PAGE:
March bucked its reputation as a wetter, cooler month this year by recording the lowest amount of precipitation to fall in the area since the Beatles were topping the pop charts.
The West Kootenay received less than one-quarter of the normal amount of precipitation last month. That’s lower than the last previous record, set in 1969. Just 13.2 mm of rain fell this March, compared to 62.9 mm normally. In March 1969, about 20 mm of precipitation fell.
The area also saw roughly 50% more dry days than usual (when less than 0.2 mm of precipitation was recorded) with only nine days of measurable precipitation.
“One factor that contributed to drier than average weather was that many of the Pacific frontal systems that pushed inland over southern BC were driving into (or through) a ridge of high pressure,” says Southeast Fire Centre weather forecaster Jesse Ellis. “Some of the energy that could have gone towards uplift and precipitation would have been 'absorbed' by the area of high pressure in place over the area.”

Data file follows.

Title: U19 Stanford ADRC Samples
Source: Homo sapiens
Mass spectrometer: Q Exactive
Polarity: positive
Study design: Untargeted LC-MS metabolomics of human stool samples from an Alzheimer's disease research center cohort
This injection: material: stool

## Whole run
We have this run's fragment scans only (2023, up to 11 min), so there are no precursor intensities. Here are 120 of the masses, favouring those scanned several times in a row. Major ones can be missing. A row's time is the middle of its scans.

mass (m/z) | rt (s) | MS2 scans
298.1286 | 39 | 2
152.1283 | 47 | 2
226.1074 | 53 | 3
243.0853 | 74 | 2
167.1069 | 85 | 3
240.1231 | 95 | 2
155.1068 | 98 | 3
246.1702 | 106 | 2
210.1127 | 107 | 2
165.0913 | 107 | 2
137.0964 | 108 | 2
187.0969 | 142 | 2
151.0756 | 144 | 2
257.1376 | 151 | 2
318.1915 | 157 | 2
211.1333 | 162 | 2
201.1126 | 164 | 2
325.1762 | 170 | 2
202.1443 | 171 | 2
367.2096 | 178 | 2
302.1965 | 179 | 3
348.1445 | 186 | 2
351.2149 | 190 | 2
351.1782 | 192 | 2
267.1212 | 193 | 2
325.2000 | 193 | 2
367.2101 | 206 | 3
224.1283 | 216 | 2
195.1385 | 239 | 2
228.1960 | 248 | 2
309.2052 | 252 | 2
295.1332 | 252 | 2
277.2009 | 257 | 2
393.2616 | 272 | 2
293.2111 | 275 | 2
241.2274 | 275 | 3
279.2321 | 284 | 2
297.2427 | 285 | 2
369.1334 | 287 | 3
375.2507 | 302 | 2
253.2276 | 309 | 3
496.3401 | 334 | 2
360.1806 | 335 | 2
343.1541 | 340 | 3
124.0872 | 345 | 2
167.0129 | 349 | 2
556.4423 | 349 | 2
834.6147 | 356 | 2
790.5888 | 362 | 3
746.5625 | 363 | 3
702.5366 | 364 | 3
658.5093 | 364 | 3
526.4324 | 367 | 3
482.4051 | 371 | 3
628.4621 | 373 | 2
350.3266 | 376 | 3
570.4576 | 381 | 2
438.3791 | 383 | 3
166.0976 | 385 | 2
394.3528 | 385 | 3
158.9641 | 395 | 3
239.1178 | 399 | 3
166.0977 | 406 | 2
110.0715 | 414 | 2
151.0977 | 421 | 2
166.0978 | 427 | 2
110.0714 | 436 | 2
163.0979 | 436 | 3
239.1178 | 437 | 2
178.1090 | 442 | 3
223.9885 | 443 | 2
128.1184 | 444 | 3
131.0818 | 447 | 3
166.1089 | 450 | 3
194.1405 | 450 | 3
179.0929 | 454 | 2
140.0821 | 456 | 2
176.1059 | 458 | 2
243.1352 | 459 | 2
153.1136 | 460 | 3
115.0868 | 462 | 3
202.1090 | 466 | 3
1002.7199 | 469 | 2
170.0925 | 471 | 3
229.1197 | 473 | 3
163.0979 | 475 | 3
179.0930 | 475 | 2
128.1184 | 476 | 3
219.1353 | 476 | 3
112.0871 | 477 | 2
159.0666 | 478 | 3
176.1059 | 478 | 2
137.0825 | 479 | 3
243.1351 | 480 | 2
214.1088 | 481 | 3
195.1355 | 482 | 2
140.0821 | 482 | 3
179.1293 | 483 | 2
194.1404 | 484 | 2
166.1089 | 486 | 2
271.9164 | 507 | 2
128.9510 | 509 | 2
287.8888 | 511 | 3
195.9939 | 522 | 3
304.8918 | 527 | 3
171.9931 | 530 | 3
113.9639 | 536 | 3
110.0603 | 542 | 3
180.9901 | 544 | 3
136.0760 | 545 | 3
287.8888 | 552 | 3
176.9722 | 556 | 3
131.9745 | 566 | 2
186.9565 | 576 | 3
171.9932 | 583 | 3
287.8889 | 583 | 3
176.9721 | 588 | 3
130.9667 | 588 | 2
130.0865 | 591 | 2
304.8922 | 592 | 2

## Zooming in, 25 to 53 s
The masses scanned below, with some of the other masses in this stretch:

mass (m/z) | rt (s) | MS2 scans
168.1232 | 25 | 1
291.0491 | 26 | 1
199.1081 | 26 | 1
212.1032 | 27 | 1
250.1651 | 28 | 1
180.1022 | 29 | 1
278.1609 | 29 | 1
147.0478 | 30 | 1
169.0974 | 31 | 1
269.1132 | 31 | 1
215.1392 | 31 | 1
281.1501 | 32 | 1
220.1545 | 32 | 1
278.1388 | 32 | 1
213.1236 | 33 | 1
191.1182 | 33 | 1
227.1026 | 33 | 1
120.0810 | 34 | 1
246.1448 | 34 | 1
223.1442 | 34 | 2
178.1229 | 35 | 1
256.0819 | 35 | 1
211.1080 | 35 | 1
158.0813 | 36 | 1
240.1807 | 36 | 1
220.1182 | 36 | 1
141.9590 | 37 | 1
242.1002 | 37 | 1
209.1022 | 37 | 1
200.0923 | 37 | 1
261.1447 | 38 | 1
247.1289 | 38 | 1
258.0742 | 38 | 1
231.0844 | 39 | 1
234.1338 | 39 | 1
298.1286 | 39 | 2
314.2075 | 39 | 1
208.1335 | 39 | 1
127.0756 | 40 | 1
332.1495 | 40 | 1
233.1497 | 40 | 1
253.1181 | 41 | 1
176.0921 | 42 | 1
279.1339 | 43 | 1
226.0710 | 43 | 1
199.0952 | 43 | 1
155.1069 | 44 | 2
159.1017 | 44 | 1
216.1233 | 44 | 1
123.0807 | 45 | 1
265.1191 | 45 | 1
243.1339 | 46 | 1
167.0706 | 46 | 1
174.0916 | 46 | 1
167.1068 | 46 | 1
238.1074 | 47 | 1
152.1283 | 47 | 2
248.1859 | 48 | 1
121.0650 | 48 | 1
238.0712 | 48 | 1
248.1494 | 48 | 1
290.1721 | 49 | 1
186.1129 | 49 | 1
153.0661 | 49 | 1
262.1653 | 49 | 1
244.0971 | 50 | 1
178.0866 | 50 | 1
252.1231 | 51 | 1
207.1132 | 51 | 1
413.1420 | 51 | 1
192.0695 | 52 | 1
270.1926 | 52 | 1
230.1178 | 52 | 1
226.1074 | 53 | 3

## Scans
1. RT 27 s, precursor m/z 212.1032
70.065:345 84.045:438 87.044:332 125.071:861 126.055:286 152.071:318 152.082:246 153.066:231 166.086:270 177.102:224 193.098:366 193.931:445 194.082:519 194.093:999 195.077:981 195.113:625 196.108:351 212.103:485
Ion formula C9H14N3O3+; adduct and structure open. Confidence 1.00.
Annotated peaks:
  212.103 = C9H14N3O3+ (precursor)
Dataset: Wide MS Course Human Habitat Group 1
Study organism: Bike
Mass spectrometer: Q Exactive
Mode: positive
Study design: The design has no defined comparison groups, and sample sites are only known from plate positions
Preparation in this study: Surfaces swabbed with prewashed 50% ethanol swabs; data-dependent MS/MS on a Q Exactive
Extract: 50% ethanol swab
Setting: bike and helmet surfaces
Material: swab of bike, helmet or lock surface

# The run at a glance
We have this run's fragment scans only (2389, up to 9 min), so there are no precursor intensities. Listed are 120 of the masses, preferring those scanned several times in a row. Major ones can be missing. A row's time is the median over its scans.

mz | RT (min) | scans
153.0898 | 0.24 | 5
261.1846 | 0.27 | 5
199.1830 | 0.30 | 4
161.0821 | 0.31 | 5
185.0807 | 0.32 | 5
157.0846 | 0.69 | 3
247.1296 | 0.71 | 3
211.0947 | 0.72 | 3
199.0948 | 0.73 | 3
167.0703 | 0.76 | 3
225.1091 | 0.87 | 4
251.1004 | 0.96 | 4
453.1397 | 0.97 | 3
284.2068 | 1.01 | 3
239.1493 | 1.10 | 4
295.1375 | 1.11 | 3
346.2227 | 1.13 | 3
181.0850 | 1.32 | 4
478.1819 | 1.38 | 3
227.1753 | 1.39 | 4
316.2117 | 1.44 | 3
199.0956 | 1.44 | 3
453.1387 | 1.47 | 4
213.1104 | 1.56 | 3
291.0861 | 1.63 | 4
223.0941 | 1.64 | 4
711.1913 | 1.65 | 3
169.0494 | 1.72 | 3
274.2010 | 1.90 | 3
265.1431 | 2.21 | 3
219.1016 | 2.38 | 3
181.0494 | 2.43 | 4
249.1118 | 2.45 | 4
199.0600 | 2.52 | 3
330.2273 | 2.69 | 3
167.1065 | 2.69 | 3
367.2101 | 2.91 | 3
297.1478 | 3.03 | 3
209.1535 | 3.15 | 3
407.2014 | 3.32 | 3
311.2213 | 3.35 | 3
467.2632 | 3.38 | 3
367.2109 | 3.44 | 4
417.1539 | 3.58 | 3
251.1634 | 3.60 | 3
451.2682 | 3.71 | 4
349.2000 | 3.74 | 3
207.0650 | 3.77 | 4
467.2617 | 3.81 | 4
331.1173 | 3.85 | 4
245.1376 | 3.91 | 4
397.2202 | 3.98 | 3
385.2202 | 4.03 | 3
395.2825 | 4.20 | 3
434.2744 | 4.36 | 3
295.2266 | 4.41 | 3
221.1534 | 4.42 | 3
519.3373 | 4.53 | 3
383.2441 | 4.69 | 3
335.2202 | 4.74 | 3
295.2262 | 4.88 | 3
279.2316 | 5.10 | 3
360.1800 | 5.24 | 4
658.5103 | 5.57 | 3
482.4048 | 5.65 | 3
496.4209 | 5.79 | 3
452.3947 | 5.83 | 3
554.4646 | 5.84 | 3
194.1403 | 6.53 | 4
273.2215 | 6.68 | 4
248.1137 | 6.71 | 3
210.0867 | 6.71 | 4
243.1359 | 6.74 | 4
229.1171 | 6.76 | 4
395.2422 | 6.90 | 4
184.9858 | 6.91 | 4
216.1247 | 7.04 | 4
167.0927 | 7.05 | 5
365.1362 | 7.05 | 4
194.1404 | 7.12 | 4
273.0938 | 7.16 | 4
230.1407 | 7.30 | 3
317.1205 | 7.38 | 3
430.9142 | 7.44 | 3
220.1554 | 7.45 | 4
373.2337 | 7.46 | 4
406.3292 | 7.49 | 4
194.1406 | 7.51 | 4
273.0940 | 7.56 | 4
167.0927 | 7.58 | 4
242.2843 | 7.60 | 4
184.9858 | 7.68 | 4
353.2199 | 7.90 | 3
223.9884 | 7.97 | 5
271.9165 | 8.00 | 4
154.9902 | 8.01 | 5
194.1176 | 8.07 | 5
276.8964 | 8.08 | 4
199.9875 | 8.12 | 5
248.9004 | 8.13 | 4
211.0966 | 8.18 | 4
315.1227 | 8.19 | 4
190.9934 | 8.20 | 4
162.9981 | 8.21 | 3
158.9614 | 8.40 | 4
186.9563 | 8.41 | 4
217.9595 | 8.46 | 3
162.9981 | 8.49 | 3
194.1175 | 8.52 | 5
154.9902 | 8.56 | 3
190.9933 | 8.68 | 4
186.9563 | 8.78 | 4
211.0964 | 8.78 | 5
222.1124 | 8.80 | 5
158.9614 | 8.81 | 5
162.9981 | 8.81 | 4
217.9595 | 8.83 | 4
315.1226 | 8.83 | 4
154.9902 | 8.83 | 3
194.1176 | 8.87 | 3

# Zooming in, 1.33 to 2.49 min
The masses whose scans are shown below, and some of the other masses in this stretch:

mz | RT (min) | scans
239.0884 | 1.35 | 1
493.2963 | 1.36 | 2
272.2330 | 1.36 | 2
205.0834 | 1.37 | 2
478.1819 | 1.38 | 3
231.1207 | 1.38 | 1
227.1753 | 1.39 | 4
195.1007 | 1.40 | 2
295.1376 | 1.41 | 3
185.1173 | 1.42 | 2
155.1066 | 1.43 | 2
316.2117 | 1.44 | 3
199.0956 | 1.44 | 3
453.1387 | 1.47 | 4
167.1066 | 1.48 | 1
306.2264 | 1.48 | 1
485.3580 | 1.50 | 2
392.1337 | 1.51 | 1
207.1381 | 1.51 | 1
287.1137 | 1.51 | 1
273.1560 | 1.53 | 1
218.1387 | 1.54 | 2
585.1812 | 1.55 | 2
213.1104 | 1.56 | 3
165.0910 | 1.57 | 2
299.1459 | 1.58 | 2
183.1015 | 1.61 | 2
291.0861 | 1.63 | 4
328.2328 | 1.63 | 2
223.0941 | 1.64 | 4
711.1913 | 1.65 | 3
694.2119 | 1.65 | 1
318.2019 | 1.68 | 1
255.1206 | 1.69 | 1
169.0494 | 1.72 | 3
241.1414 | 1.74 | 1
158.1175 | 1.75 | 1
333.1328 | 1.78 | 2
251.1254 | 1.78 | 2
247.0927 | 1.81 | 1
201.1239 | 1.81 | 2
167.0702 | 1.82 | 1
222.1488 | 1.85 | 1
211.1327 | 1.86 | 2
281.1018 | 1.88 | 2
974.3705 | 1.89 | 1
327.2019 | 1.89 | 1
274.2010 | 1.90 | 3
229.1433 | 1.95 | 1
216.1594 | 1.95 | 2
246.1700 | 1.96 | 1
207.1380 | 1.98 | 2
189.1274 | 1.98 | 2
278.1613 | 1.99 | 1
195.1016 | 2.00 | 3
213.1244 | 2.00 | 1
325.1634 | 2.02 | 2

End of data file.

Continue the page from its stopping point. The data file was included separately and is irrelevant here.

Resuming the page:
It was also an unusual month in that there was no measurable snowfall in the valley bottoms, though the month wasn’t totally snow-free: non-accumulating wet snow was mixed in with cold rain for a brief period on March 24, in lower altitudes.
Ellis, however, cautions over putting too much stock in the snowfall records, saying this time of year can see large variations in the amount of snow that falls from year to year, skewing averages.
It was a touch warmer than normal in the area as well, with average temperatures 0.7 degrees above normal.
The warmer, dry March doesn’t necessarily herald a nasty fire season, however, says Ellis.
“It’s really difficult to make any predictions about that,” he says, noting there are two distinct spikes in the fire season in the region: one after the first snowmelt, before green-up, and the second in the heat of the summer. “We can say a dry March will certainly lead to drier conditions now, but for the next spike in fire activity later this summer, well, there’s a lot of spring rain to go through.”
John Boivin, Local Journalism Initiative Reporter, Valley Voice